Alternative survival analysis methods to estimate time to revision following hip and knee arthroplasty: Can the Kaplan-Meier method compete?

  • Lacny S
  • Faris P
  • Bohm E
  • et al.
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Abstract

Purpose: With increased longevity and frequency with which joint replacements are being performed on younger, more physically active patients, it has become common for patients to outlive the life of their prosthesis and require a revision. Measuring the cumulative incidence of revision (i.e., revision rate) provides a measure of the rate of failure of joint replacements and can be used to project future demand for revisions. Due to varying patient follow-up times and censoring, survival analysis is required to estimate revision rates. The Kaplan-Meier (KM) method is the most commonly applied survival analysis method. However, it does not account for the competing risk of death and consequently overestimates the cumulative incidence of revision. This is problematic given the high rate of competing risks, especially in older patients receiving joint replacements. Although alternative methods that account for competing risks have been developed, they are rarely used within the arthroplasty literature or among joint replacement registries. Our objective was to assess alternative methods for estimating the cumulative incidence of revision through application to population-based cohorts. We evaluated these methods using hip and knee replacement data from Alberta, Canada, over a 10 year period and knee replacements recorded in the Swedish Knee Arthroplasty Register (SKAR) over 24 years. We recommend a preferred method for accurately estimating the cumulative incidence of revision that can be used to inform health policy decisions and future resource allocation. Methods: We measured the time to revision, death, or censoring for cohorts of uncemented total hip (n=12,496) and cemented total knee arthroplasties (TKAs) (n=19,172) recorded in administrative inpatient databases in Alberta from 2003 to 2013 and cemented TKAs (n=80,177) recorded in the SKAR from 1989 to 2012. Each cohort included primary unilateral procedures in patients with osteoarthritis. We estimated the unadjusted cumulative incidence of revision using the KM failure function (1-KM) and the cumulative incidence function (CIF), which accounts for competing risks. To quantify the overestimation of the KM method compared to the CIF, we calculated the relative difference (RD) ([{1-KM}-CIF]/CIF) between estimates at five, nine, and 23 years (Swedish knee cohort only) following primary surgery. We also compared three regression models that accounted for competing risks: the Cox proportional hazards model, Fine and Gray subdistribution hazards model, and Royston and Parmar flexible parametric model. We adjusted for age, sex, Charlson Comorbidity Score (Alberta cohorts only) and year of primary operation (Swedish cohort only). To examine differences between regression models, we compared the magnitude of coefficients (hazard ratio [HR] for the Cox and Royston and Parmar models, subdistribution HR for the Fine and Gray model), standard errors (SE), and Wald statistic P-values. Our base case analysis included primary unilateral operations only. In sensitivity analysis, we included unilateral and staged-bilateral operations to compare the performance of each model using larger sample sizes and where the assumption of independence between subjects was violated. Results: The KM method and CIF produced similar estimates at follow- up times shorter than 10 years for all three cohorts, although the KM cumulative incidence was greater than the CIF at each time point. The magnitude of overestimation at each follow-up time was greatest for the Swedish cohort, which also had the highest cumulative incidence of death. The extent of overestimation also increased with follow-up time and became substantial beyond 10 years. At five years, the relative increase in estimation of the cumulative incidence estimated using the KM method compared to the CIF for the Alberta hip, Alberta knee, and Swedish knee cohorts was 1.8%, 2.3%, and 3.8%, respectively. At nine years, the RDs increased to 3.1%, 5.8%, and 8.2%, respectively. At 23 years, the RD for the Swedish cohort reached 39.1%, where the cumulative incidence estimated using the KM method was 7.4% compared to 5.3% for the CIF. Each adjusted regression model yielded similar coefficients, SEs, and P-values for our base case analysis. However, in our sensitivity analysis the Fine and Gray subdistribution HR for sex deviated from the HRs obtained from the Cox and Royston and Parmar models (P=0.365, P=0.039, P=0.045, respectively). Conclusions: Our results support the application of the CIF and competing risks regression models to more accurately estimate the cumulative incidence of revision following joint replacement surgery.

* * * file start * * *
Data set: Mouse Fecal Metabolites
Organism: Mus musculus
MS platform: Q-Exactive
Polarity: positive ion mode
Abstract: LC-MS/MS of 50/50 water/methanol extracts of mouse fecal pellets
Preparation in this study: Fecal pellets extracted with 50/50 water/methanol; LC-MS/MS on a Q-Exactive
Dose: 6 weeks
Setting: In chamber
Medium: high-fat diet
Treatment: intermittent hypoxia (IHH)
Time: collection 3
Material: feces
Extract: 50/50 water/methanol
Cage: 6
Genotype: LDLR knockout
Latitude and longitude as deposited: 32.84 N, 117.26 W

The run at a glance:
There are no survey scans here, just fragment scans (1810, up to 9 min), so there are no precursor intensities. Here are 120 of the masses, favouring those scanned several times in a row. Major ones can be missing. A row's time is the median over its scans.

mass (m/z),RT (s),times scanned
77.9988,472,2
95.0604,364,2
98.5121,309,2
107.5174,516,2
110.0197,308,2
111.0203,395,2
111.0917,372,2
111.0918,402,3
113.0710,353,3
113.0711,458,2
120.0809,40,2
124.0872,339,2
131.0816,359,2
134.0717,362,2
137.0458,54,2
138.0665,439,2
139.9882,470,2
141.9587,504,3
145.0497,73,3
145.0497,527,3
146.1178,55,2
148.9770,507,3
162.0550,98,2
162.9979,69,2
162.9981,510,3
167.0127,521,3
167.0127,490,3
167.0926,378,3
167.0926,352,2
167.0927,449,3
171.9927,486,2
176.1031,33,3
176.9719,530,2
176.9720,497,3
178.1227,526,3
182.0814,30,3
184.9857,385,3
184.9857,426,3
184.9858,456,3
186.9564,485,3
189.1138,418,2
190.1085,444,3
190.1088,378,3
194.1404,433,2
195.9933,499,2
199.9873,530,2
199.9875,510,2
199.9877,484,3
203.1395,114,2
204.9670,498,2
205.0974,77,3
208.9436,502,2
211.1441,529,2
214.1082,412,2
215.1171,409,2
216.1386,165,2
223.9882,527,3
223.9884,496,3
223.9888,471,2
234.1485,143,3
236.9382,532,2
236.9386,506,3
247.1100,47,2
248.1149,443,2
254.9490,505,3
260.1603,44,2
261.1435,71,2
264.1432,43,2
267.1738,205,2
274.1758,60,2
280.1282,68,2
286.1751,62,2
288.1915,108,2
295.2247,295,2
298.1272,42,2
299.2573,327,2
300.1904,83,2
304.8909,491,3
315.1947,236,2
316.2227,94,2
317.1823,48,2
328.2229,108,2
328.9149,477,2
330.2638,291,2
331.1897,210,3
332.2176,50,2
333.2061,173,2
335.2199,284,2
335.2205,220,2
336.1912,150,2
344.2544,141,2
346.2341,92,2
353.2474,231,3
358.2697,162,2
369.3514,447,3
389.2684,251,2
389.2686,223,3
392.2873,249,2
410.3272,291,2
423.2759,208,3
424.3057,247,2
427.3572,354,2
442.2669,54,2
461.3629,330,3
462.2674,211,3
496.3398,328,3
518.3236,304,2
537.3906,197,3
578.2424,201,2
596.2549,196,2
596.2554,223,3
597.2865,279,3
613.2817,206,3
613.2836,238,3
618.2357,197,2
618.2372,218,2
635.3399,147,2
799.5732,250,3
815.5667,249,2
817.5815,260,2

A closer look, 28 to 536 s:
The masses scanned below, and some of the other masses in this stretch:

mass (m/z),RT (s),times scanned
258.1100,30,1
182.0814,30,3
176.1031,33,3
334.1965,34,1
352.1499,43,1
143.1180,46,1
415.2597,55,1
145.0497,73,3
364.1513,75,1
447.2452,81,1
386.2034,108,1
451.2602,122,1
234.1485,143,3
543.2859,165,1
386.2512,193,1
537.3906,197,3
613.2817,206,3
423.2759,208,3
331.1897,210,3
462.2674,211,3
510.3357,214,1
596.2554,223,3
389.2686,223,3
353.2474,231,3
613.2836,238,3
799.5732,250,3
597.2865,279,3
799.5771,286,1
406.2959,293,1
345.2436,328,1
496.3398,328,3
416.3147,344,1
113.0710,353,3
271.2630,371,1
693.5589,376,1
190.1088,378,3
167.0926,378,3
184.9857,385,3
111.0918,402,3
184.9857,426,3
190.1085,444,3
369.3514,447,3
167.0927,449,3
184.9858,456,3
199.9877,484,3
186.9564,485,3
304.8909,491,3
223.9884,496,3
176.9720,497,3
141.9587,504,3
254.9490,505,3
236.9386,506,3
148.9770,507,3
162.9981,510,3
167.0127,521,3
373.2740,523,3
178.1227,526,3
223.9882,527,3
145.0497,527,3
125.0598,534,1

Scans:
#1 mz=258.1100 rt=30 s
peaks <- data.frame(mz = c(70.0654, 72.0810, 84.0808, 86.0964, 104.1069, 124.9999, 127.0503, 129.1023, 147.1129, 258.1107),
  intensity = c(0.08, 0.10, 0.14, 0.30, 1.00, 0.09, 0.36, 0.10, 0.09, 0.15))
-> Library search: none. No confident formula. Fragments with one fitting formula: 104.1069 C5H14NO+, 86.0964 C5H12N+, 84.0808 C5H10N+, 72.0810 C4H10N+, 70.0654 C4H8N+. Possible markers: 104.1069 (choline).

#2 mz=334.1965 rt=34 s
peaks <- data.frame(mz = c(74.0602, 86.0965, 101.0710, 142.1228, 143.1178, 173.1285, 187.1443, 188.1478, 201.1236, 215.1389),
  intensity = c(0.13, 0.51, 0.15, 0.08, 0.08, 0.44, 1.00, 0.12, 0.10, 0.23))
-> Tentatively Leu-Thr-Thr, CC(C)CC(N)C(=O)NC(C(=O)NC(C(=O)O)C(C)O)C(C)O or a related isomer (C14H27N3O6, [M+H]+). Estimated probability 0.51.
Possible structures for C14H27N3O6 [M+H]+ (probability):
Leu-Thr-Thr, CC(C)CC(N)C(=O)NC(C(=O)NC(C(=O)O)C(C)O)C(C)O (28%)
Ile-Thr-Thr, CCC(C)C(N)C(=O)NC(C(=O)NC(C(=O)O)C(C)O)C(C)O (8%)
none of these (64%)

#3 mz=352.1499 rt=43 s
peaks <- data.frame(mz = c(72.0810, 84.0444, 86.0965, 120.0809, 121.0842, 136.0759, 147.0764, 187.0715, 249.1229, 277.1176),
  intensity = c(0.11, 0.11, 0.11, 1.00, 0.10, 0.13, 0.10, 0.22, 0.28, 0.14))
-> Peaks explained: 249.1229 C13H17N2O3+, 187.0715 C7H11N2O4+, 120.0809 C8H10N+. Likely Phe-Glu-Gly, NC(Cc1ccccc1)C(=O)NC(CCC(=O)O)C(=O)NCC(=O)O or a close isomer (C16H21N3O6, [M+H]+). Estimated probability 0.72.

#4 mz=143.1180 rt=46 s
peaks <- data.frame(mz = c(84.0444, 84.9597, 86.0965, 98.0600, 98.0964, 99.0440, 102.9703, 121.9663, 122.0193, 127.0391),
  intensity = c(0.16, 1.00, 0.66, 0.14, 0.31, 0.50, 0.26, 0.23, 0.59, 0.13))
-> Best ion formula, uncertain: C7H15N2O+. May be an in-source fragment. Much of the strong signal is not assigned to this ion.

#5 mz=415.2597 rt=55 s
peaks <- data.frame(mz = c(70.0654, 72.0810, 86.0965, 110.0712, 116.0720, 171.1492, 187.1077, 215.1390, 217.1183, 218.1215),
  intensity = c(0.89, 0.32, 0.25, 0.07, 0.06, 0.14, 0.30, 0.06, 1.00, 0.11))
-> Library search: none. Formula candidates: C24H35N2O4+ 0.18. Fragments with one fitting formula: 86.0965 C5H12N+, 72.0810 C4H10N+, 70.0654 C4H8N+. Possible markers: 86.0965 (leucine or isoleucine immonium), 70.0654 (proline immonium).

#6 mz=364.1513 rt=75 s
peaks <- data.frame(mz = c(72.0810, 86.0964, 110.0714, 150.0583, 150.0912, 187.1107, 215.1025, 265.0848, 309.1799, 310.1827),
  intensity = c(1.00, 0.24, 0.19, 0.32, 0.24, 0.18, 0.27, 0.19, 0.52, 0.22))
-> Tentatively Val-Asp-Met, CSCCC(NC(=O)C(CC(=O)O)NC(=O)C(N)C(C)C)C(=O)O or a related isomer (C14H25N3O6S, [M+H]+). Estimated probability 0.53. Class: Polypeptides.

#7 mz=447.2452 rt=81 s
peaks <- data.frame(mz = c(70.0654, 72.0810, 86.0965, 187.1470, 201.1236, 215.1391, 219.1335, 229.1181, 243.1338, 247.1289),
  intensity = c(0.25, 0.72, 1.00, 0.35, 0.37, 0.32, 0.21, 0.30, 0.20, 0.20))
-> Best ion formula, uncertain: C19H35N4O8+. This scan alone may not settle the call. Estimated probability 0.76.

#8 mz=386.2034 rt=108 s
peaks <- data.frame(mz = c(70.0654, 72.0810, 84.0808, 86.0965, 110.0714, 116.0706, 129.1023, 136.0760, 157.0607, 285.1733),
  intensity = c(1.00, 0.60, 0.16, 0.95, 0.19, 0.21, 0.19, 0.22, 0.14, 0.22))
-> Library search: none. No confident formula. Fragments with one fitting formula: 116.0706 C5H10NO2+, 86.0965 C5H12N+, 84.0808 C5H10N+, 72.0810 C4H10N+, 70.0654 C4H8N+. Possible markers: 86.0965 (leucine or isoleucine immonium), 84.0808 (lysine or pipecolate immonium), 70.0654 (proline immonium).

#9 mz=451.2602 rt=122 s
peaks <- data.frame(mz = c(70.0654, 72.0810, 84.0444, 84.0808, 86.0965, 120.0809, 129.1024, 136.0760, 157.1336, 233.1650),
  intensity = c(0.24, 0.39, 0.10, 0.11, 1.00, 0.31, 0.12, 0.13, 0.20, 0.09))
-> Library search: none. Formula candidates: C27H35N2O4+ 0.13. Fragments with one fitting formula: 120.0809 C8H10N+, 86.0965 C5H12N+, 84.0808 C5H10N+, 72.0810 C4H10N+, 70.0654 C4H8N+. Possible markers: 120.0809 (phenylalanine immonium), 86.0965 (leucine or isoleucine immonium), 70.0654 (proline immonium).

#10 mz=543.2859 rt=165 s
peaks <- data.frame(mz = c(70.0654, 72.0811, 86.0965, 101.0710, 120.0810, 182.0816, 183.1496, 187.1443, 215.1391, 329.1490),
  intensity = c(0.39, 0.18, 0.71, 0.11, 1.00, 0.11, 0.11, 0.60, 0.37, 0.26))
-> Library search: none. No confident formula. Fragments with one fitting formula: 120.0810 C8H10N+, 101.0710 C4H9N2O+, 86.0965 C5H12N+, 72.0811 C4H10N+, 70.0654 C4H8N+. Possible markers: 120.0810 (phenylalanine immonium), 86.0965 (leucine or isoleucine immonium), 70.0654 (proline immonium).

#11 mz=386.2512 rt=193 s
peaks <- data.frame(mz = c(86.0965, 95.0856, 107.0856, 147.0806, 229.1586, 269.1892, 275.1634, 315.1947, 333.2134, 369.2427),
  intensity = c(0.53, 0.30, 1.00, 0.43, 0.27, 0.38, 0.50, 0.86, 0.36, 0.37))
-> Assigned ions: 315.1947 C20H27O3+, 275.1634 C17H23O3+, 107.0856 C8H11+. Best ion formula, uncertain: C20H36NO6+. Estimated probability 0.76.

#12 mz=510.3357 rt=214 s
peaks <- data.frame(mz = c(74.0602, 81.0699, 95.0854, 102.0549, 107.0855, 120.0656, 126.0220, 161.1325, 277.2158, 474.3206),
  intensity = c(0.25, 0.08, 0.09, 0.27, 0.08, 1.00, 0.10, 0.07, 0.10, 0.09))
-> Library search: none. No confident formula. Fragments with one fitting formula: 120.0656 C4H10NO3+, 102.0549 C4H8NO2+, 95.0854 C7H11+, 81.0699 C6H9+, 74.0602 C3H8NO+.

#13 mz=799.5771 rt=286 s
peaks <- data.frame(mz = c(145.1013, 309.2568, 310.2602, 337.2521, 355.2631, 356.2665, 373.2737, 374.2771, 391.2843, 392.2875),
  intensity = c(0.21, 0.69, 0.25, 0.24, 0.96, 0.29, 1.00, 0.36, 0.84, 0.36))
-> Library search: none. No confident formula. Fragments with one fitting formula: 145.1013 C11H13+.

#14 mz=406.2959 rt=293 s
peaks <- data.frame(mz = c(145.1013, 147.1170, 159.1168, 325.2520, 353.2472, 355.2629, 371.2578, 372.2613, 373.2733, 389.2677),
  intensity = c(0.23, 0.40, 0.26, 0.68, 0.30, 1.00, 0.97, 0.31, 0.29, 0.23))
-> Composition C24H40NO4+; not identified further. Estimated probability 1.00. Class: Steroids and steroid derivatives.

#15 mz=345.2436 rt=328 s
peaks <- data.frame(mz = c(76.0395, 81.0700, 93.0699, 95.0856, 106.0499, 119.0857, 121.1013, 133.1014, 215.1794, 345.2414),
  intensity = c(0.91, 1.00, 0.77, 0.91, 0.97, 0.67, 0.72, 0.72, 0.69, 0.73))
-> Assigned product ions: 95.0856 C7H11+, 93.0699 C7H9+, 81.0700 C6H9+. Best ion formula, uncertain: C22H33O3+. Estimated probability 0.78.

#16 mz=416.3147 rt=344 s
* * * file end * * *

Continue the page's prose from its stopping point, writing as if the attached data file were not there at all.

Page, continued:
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Lacny, S., Faris, P. D., Bohm, E., Woodhouse, L. J., Robertsson, O., & Marshall, D. A. (2015). Alternative survival analysis methods to estimate time to revision following hip and knee arthroplasty: Can the Kaplan-Meier method compete? Osteoarthritis and Cartilage, 23, A197–A198. https://doi.org/10.1016/j.joca.2015.02.991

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